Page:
Panshanger’s veteran trees not necessarily ancient
Age not necessarily a sign of diminishing life for grand old veterans of Panshanger Park
PANSHANGER Park, the Tarmac-owned former quarry and now popular country park and nature reserve, boasts more than 800 ‘veteran’ trees that are, in turn, home to hundreds of species of wildlife ranging from microscopic insects to animals such as bats and birds.
The trees – not necessarily very old – display characteristics of ancient woodland giants such as a low, fat, squat shape, wide trunks and, sometimes, hollowed-out trunks.
‘All ancient trees are veterans but not all veterans are ancients,’ said Jo Whitaker, who works for Herts and Middlesex Wildlife Trust as Panshanger Park’s people and wildlife officer – a role funded by Tarmac. ‘Veteran trees are classified as such if they have features of ancient trees, but this does not always mean they are very old.
‘The trees may have gained the ‘veteran’ characteristics through natural damage or the environment in which they exist. The low, squat shape, for example, might be formed because the crown has retrenched (reduced in size) through age. Obviously, when trunks are hollow, it is not always visible.’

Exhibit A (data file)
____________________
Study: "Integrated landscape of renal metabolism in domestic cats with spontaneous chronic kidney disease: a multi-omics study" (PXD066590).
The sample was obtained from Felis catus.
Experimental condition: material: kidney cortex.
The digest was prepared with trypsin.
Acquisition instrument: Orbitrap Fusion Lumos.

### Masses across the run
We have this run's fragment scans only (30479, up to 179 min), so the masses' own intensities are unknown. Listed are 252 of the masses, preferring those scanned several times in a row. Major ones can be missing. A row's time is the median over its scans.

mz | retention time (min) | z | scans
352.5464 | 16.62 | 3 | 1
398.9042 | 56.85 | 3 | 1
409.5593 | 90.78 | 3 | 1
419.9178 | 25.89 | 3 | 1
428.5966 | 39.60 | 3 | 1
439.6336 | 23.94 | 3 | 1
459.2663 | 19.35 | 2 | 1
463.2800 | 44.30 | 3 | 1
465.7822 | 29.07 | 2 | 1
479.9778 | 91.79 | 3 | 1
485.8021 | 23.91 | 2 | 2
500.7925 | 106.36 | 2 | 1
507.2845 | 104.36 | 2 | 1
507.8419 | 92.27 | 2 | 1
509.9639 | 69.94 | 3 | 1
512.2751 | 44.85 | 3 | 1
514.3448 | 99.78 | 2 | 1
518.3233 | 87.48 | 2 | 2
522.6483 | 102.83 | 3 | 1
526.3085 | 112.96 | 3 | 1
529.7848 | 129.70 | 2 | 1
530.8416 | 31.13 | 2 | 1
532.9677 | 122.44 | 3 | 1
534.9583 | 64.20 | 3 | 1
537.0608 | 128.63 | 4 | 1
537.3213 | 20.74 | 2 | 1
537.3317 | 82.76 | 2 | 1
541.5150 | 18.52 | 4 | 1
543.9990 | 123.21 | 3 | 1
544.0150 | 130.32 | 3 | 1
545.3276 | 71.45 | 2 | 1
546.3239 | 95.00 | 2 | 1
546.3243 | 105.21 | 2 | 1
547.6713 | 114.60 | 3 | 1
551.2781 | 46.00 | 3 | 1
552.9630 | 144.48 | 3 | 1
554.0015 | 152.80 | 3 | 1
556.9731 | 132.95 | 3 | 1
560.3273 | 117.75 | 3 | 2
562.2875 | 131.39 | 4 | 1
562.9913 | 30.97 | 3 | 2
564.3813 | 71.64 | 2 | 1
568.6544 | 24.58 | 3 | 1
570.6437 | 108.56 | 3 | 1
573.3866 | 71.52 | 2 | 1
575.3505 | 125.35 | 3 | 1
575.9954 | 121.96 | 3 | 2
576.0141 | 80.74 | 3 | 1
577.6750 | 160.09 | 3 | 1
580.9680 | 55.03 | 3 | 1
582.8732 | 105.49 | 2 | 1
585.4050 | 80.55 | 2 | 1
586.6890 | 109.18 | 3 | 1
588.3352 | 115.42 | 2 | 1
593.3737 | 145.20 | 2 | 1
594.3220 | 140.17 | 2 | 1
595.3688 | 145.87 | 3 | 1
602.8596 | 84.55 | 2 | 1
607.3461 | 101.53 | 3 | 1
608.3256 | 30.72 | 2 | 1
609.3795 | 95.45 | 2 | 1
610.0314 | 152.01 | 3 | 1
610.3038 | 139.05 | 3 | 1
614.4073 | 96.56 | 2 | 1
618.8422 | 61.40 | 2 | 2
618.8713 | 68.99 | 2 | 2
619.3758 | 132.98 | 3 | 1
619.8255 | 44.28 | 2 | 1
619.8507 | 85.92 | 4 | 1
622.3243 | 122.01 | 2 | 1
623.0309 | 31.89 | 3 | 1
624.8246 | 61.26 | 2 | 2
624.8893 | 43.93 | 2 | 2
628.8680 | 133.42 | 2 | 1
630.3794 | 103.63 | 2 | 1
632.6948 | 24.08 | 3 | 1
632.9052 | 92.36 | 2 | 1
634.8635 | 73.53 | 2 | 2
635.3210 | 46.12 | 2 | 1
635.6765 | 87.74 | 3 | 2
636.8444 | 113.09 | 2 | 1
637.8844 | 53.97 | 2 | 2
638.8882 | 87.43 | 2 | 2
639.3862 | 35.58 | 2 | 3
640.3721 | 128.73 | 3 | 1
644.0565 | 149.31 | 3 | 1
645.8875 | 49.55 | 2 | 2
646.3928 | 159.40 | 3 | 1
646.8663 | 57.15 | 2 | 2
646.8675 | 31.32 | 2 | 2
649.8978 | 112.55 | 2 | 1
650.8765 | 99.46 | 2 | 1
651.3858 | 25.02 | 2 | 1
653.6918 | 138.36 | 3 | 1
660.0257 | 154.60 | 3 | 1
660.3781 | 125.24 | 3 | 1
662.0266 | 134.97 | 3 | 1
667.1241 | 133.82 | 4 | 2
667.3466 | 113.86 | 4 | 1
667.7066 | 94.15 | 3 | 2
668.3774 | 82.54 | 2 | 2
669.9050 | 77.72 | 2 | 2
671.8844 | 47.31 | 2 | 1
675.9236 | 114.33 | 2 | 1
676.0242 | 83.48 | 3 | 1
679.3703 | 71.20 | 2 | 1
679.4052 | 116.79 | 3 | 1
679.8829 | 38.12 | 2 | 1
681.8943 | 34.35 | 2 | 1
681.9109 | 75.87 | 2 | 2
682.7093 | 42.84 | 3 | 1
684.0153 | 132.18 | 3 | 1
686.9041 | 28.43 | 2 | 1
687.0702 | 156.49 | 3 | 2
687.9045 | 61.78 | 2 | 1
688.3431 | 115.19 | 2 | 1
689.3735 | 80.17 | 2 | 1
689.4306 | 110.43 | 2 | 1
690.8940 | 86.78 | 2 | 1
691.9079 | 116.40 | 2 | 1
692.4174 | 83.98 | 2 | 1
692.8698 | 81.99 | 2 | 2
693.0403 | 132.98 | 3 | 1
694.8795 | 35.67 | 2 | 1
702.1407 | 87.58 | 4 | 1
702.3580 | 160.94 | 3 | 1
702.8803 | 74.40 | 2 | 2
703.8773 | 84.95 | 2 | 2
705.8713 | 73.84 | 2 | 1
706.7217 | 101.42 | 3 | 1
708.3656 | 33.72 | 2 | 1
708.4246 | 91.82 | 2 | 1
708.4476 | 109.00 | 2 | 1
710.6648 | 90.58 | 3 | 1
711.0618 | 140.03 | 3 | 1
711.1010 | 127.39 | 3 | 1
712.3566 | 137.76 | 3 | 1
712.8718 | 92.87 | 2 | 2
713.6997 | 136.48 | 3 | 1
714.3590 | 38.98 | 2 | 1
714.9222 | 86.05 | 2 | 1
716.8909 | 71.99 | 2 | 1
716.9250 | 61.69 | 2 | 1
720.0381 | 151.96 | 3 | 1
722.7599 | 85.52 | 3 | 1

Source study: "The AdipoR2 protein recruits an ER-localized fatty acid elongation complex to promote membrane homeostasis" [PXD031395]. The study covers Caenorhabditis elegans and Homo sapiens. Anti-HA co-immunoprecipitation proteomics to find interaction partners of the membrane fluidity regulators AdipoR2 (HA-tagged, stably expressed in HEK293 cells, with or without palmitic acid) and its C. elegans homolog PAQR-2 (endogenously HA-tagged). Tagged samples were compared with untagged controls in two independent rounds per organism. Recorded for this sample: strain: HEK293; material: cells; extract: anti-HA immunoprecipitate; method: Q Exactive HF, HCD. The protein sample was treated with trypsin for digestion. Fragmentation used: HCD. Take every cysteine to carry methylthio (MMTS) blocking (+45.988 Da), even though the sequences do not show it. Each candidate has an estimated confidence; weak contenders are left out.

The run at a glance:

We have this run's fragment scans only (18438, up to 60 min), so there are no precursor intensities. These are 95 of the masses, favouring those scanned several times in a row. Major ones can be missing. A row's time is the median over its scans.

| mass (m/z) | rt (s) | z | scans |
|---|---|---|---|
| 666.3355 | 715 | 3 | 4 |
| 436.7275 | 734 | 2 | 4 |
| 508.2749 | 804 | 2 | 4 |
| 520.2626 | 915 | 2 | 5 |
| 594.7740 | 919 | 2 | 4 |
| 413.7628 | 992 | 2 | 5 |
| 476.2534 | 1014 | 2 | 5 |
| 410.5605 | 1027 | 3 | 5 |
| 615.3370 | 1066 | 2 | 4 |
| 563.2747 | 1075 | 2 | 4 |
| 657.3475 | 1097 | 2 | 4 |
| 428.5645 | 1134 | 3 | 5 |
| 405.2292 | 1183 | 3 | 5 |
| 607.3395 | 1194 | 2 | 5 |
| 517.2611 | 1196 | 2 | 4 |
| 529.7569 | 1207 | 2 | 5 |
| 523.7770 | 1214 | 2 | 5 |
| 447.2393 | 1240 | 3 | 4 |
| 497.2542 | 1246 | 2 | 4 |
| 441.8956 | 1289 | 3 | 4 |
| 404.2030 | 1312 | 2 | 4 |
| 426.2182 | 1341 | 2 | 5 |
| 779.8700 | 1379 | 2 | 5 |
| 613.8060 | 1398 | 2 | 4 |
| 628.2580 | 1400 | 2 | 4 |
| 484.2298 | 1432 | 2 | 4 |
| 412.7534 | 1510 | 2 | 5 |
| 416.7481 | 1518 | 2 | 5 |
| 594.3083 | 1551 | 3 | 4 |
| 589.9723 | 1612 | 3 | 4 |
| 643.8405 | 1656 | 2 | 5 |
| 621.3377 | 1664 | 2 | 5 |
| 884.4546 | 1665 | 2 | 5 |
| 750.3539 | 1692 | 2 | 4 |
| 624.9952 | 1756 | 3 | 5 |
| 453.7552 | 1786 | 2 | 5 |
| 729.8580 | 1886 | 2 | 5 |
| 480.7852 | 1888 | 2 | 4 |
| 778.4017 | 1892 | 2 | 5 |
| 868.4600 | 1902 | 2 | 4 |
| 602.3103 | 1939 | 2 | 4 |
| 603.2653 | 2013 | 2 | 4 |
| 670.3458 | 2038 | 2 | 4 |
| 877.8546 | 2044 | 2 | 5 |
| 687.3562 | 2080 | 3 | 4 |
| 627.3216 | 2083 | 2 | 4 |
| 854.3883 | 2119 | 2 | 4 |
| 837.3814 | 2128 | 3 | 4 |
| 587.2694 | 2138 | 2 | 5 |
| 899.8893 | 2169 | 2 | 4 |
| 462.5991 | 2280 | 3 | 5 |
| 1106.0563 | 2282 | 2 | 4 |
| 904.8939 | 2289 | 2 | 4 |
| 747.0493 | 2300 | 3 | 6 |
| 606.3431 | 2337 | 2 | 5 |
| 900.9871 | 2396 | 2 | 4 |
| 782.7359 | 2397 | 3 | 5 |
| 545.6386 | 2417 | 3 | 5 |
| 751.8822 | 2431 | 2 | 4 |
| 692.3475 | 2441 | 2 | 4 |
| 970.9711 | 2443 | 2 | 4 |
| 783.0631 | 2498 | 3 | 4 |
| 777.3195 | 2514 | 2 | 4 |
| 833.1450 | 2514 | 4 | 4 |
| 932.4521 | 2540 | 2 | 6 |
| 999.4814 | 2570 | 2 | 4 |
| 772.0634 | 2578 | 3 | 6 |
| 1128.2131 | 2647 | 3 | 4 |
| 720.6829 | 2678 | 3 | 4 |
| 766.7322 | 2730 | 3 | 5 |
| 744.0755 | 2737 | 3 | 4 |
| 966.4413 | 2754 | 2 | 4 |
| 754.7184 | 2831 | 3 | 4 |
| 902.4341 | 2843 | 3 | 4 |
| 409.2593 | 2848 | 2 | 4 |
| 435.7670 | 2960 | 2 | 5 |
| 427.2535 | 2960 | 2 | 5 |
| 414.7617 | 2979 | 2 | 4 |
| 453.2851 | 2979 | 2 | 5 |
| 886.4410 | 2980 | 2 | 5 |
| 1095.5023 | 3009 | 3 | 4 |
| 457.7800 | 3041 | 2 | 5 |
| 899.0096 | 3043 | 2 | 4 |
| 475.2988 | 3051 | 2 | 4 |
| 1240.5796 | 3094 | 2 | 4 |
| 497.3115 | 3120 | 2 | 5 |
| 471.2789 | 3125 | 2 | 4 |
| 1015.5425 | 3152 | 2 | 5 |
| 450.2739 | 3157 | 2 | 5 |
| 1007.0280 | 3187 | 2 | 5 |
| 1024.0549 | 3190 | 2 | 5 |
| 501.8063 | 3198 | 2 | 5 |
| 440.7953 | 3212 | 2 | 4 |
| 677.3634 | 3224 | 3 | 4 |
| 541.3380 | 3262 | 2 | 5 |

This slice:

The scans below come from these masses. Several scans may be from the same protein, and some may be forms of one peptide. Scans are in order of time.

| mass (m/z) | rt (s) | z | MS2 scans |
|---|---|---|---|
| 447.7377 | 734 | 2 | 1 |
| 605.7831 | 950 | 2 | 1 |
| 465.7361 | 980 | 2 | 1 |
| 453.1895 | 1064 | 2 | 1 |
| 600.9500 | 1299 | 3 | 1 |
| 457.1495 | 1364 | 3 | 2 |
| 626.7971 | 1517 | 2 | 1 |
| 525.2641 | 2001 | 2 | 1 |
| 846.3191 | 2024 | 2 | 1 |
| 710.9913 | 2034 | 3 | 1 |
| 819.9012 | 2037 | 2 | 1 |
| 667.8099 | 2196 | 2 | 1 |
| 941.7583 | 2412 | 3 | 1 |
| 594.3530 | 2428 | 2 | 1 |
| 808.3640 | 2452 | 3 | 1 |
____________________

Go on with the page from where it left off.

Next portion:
Ms Whitaker added that Panshanger’s 800-plus veteran trees were important habitats for wildlife.
‘Hundreds of different species, such as bats, owls, squirrels, and insects, can inhabit veteran trees,’ she said. ‘About three-quarters of bat species will roost behind the peeling bark while a single oak can sustain up to 300 different species.’
Managed by Maydencroft on behalf of Tarmac and in partnership with the Herts and Middlesex Wildlife Trust, the 400ha park in Hertfordshire also boasts a diverse mix of broadleaf and evergreen trees, and a larch plantation, thought to have been planted by Italian prisoners of war.
There are also historic cedar trees, as well as yew trees initially planted as a hedge on the edge of the formal gardens some 200 years ago.